According to Ethanol Producer Magazine (EPM), Toronto, Ontario-based SunOpta Inc. has sold a continuous process system for the conversion of biomass-to-ethanol to Dedham, Mass.-based Celunol Corp (formerly BC International). The demonstration plant is scheduled to begin production by spring 2007.
SunOpta’s patented pretreatment and hydrolysis technology will prep and convert sugar cane bagasse and possibly hard wood waste to ethanol at a plant in Jennings, Louisiana. Celunol/BC International has been conducting research and development in Jennings with a small-scale pilot cellulose conversion system at an existing facility where much of the necessary infrastructure is already in place, EPM reports.
The SunOpta-designed system will only produce between 1.5 MMgy and 2 MMgy, and to produce much more than that will depend on Celunol’s downstream capacity and proportion of hardwoods to bagasse used for conversion, according to Murray Burke, vice president and general manager of SunOpta's BioProcessing Group. “We’ve been at this quite a while,” he told EPM, referring to recent conversion systems sales in the Netherlands, Spain and China, along with the 30-plus years Burke and his company have spent working toward developing its cellulose-to-ethanol technologies. The Jennings plant would be the first in the United States to use SunOpta's patented process. “It’s just been kicked to a new level,” Burke said.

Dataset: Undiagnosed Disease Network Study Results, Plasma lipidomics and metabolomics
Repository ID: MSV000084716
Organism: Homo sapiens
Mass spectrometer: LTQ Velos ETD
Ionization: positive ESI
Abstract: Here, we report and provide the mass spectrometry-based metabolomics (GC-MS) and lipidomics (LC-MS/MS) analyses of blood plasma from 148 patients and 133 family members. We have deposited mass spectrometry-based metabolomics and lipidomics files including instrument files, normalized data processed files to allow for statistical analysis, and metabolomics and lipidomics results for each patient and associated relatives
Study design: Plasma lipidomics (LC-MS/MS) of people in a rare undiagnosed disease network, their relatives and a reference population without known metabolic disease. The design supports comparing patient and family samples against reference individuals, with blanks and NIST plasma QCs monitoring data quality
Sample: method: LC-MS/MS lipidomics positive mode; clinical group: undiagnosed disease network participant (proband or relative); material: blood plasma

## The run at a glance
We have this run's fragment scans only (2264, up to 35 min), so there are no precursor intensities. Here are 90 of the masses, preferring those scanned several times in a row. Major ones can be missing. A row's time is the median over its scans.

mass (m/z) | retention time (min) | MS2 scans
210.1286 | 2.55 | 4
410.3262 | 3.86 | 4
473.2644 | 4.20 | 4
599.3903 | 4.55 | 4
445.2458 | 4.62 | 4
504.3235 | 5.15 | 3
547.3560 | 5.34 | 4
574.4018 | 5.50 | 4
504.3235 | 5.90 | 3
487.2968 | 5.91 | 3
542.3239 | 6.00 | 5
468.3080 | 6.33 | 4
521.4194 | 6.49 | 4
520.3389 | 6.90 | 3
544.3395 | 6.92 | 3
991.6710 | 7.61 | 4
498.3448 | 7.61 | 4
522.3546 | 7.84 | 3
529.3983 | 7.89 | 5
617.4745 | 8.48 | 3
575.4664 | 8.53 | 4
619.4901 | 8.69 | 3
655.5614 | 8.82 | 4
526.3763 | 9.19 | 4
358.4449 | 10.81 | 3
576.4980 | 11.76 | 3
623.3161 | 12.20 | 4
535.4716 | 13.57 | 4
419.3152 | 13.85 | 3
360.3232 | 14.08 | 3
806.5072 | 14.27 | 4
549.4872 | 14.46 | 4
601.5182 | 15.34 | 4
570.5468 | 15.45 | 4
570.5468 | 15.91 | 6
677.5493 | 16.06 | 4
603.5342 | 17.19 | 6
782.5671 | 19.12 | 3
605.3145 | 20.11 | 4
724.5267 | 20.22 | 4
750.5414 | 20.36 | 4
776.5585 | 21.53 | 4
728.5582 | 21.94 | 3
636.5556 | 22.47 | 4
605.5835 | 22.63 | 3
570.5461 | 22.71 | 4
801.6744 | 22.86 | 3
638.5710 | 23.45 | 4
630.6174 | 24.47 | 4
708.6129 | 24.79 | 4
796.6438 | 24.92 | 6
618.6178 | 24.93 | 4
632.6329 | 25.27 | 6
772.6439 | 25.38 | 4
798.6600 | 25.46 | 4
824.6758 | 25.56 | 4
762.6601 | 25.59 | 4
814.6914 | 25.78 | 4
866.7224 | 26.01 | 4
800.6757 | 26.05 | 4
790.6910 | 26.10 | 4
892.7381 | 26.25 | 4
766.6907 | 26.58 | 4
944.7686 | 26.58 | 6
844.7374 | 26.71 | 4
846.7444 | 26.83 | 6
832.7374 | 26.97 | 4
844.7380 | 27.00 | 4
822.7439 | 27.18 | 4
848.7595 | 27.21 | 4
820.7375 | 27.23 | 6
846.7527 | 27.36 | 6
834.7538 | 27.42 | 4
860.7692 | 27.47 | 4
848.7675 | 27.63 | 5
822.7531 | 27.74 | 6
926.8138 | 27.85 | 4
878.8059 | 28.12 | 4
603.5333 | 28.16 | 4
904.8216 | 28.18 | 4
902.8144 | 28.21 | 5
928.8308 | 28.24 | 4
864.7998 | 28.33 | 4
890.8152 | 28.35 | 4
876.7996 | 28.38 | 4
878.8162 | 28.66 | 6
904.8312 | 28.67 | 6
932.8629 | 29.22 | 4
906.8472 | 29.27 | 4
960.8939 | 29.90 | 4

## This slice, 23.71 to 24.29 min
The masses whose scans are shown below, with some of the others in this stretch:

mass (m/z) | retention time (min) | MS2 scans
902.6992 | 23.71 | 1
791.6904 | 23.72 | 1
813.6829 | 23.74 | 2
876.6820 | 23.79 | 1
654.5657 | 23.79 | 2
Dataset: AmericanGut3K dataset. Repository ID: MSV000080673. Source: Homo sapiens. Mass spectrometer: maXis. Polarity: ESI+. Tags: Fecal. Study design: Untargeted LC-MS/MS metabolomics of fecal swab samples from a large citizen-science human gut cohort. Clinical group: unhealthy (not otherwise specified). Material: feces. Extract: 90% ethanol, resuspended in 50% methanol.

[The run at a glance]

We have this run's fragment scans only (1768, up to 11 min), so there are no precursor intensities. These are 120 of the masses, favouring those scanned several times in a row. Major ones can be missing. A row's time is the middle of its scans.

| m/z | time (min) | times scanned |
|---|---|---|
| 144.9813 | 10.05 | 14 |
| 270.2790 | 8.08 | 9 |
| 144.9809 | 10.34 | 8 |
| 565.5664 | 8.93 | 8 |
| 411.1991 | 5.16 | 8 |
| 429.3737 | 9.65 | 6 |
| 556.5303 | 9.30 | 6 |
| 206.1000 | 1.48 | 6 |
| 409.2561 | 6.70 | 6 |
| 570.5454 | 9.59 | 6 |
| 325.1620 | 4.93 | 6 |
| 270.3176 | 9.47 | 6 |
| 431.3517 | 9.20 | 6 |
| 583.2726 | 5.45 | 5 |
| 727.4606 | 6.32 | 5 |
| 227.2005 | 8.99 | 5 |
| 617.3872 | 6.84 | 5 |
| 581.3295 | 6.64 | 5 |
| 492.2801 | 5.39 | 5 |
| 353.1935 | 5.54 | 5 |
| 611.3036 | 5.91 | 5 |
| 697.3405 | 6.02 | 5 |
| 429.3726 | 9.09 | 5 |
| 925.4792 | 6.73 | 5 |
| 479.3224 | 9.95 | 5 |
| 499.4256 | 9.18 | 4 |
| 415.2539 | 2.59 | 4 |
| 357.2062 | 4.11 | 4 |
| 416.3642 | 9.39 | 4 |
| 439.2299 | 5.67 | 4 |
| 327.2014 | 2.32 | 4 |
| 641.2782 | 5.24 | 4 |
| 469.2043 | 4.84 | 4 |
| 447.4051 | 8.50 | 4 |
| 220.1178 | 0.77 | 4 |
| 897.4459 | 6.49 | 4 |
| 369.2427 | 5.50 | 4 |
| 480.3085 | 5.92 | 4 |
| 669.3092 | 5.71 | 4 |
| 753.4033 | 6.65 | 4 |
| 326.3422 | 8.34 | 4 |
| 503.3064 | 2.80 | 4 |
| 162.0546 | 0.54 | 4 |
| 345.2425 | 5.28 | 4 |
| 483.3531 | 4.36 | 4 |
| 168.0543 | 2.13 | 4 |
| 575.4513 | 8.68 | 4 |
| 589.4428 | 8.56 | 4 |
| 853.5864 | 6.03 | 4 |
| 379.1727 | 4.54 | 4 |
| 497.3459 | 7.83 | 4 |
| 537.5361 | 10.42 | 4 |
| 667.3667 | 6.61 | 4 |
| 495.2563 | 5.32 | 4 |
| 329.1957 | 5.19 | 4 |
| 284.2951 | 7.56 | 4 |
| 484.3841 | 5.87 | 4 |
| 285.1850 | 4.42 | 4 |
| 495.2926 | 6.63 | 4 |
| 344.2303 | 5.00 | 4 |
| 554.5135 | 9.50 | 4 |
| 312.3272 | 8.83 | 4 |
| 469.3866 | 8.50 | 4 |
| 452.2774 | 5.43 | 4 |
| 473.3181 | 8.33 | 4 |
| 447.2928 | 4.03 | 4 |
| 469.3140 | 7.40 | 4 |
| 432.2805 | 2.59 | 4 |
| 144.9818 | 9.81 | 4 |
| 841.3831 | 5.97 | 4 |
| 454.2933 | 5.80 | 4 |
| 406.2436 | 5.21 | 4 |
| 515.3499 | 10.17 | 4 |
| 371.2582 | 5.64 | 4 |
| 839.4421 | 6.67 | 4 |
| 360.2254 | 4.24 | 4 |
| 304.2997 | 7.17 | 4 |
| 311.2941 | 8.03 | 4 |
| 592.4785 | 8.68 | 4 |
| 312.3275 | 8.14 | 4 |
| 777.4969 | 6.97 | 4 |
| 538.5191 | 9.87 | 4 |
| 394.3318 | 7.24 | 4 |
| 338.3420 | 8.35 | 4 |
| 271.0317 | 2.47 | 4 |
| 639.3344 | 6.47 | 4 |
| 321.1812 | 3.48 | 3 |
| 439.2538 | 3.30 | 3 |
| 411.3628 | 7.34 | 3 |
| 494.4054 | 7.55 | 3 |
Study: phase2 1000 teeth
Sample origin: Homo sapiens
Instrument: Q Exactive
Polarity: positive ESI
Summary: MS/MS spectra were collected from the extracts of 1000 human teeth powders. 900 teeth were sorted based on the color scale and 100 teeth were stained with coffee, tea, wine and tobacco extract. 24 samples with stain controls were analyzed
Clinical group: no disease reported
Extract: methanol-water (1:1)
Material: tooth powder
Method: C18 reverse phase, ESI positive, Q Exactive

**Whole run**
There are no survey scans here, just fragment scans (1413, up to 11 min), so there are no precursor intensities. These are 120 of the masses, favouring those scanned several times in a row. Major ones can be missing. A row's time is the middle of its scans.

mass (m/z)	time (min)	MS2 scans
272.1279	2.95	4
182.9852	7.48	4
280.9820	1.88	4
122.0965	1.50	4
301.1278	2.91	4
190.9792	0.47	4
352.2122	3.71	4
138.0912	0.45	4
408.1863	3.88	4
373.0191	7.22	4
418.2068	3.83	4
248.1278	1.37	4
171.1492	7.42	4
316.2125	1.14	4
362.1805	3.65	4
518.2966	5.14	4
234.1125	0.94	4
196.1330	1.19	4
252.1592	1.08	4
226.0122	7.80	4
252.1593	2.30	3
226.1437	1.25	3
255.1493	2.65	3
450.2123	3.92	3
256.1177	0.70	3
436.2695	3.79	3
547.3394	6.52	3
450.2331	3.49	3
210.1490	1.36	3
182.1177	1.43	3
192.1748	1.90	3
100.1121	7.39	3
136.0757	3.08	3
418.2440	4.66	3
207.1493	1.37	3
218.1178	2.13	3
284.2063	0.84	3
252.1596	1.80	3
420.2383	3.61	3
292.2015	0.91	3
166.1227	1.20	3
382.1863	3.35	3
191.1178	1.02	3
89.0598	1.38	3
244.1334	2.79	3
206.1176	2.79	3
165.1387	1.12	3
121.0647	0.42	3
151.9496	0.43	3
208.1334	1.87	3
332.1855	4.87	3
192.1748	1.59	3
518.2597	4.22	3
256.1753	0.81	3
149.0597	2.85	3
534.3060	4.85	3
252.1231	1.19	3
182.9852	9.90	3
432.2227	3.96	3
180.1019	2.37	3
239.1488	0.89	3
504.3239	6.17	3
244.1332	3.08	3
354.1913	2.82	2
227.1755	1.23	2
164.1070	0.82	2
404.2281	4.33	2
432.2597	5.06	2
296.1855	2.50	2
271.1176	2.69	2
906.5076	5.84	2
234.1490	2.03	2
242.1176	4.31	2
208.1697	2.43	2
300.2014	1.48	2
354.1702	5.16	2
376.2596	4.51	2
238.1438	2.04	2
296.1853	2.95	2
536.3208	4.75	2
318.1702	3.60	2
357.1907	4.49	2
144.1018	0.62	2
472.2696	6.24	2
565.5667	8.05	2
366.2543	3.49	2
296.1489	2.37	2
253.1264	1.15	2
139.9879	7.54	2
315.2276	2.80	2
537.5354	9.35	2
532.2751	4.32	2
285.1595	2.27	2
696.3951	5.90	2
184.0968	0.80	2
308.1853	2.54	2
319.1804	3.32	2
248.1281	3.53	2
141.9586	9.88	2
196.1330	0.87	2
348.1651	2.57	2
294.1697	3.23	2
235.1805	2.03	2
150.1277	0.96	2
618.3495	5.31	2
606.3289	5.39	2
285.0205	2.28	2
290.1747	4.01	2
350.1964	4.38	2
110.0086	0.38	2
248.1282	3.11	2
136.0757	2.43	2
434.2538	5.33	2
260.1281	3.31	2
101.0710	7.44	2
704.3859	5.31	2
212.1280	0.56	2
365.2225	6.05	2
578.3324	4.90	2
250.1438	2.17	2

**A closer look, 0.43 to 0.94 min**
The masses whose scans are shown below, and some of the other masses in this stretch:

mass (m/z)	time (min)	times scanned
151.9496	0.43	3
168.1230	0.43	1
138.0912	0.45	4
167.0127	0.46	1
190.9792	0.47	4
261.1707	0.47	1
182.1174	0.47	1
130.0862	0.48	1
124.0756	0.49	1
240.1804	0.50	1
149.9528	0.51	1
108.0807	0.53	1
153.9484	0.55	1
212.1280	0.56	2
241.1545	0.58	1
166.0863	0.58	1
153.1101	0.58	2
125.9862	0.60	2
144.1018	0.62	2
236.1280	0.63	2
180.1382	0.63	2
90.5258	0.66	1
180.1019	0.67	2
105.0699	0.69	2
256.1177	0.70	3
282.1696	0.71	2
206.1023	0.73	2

BC International was renamed Celunol less than four months ago, Burke explained, and with four new venture capitalists on board the company is financially well-backed. The list of investors includes Vinod Khosla, founder of Sun Microsystems, who has heavily endorsed cellulosic ethanol as key to the future of transport fuels in the United States (and has kicked up quite a lot of controversy in the blogosphere in the process [that's three seperate links]).
The demo system is planned to be on-site in Jennings the first week in February 2007, EPM reports. “Another six to eight weeks after that they’ll be operational,” Burke told EPM, meaning a U.S. commercial demo plant will be producing ethanol from lignocellulosic materials by Spring 2007.
Burke said capital costs are “cut to the bone,” or minimized, when a company can utilize existing infrastructure, as Celunol is doing. The cellulosic ethanol industry is still in its infancy, Burke said, equating it to the starch-based ethanol industry in 1980. “With processes changing so rapidly, should we put large investments in things that are changing so fast?” he asked rhetorically. Companies should make use of infrastructures in place where capital costs can be minimized in order to integrate a cellulosic ethanol industry into commercialization faster and more economically, Burke said.
And so it begins...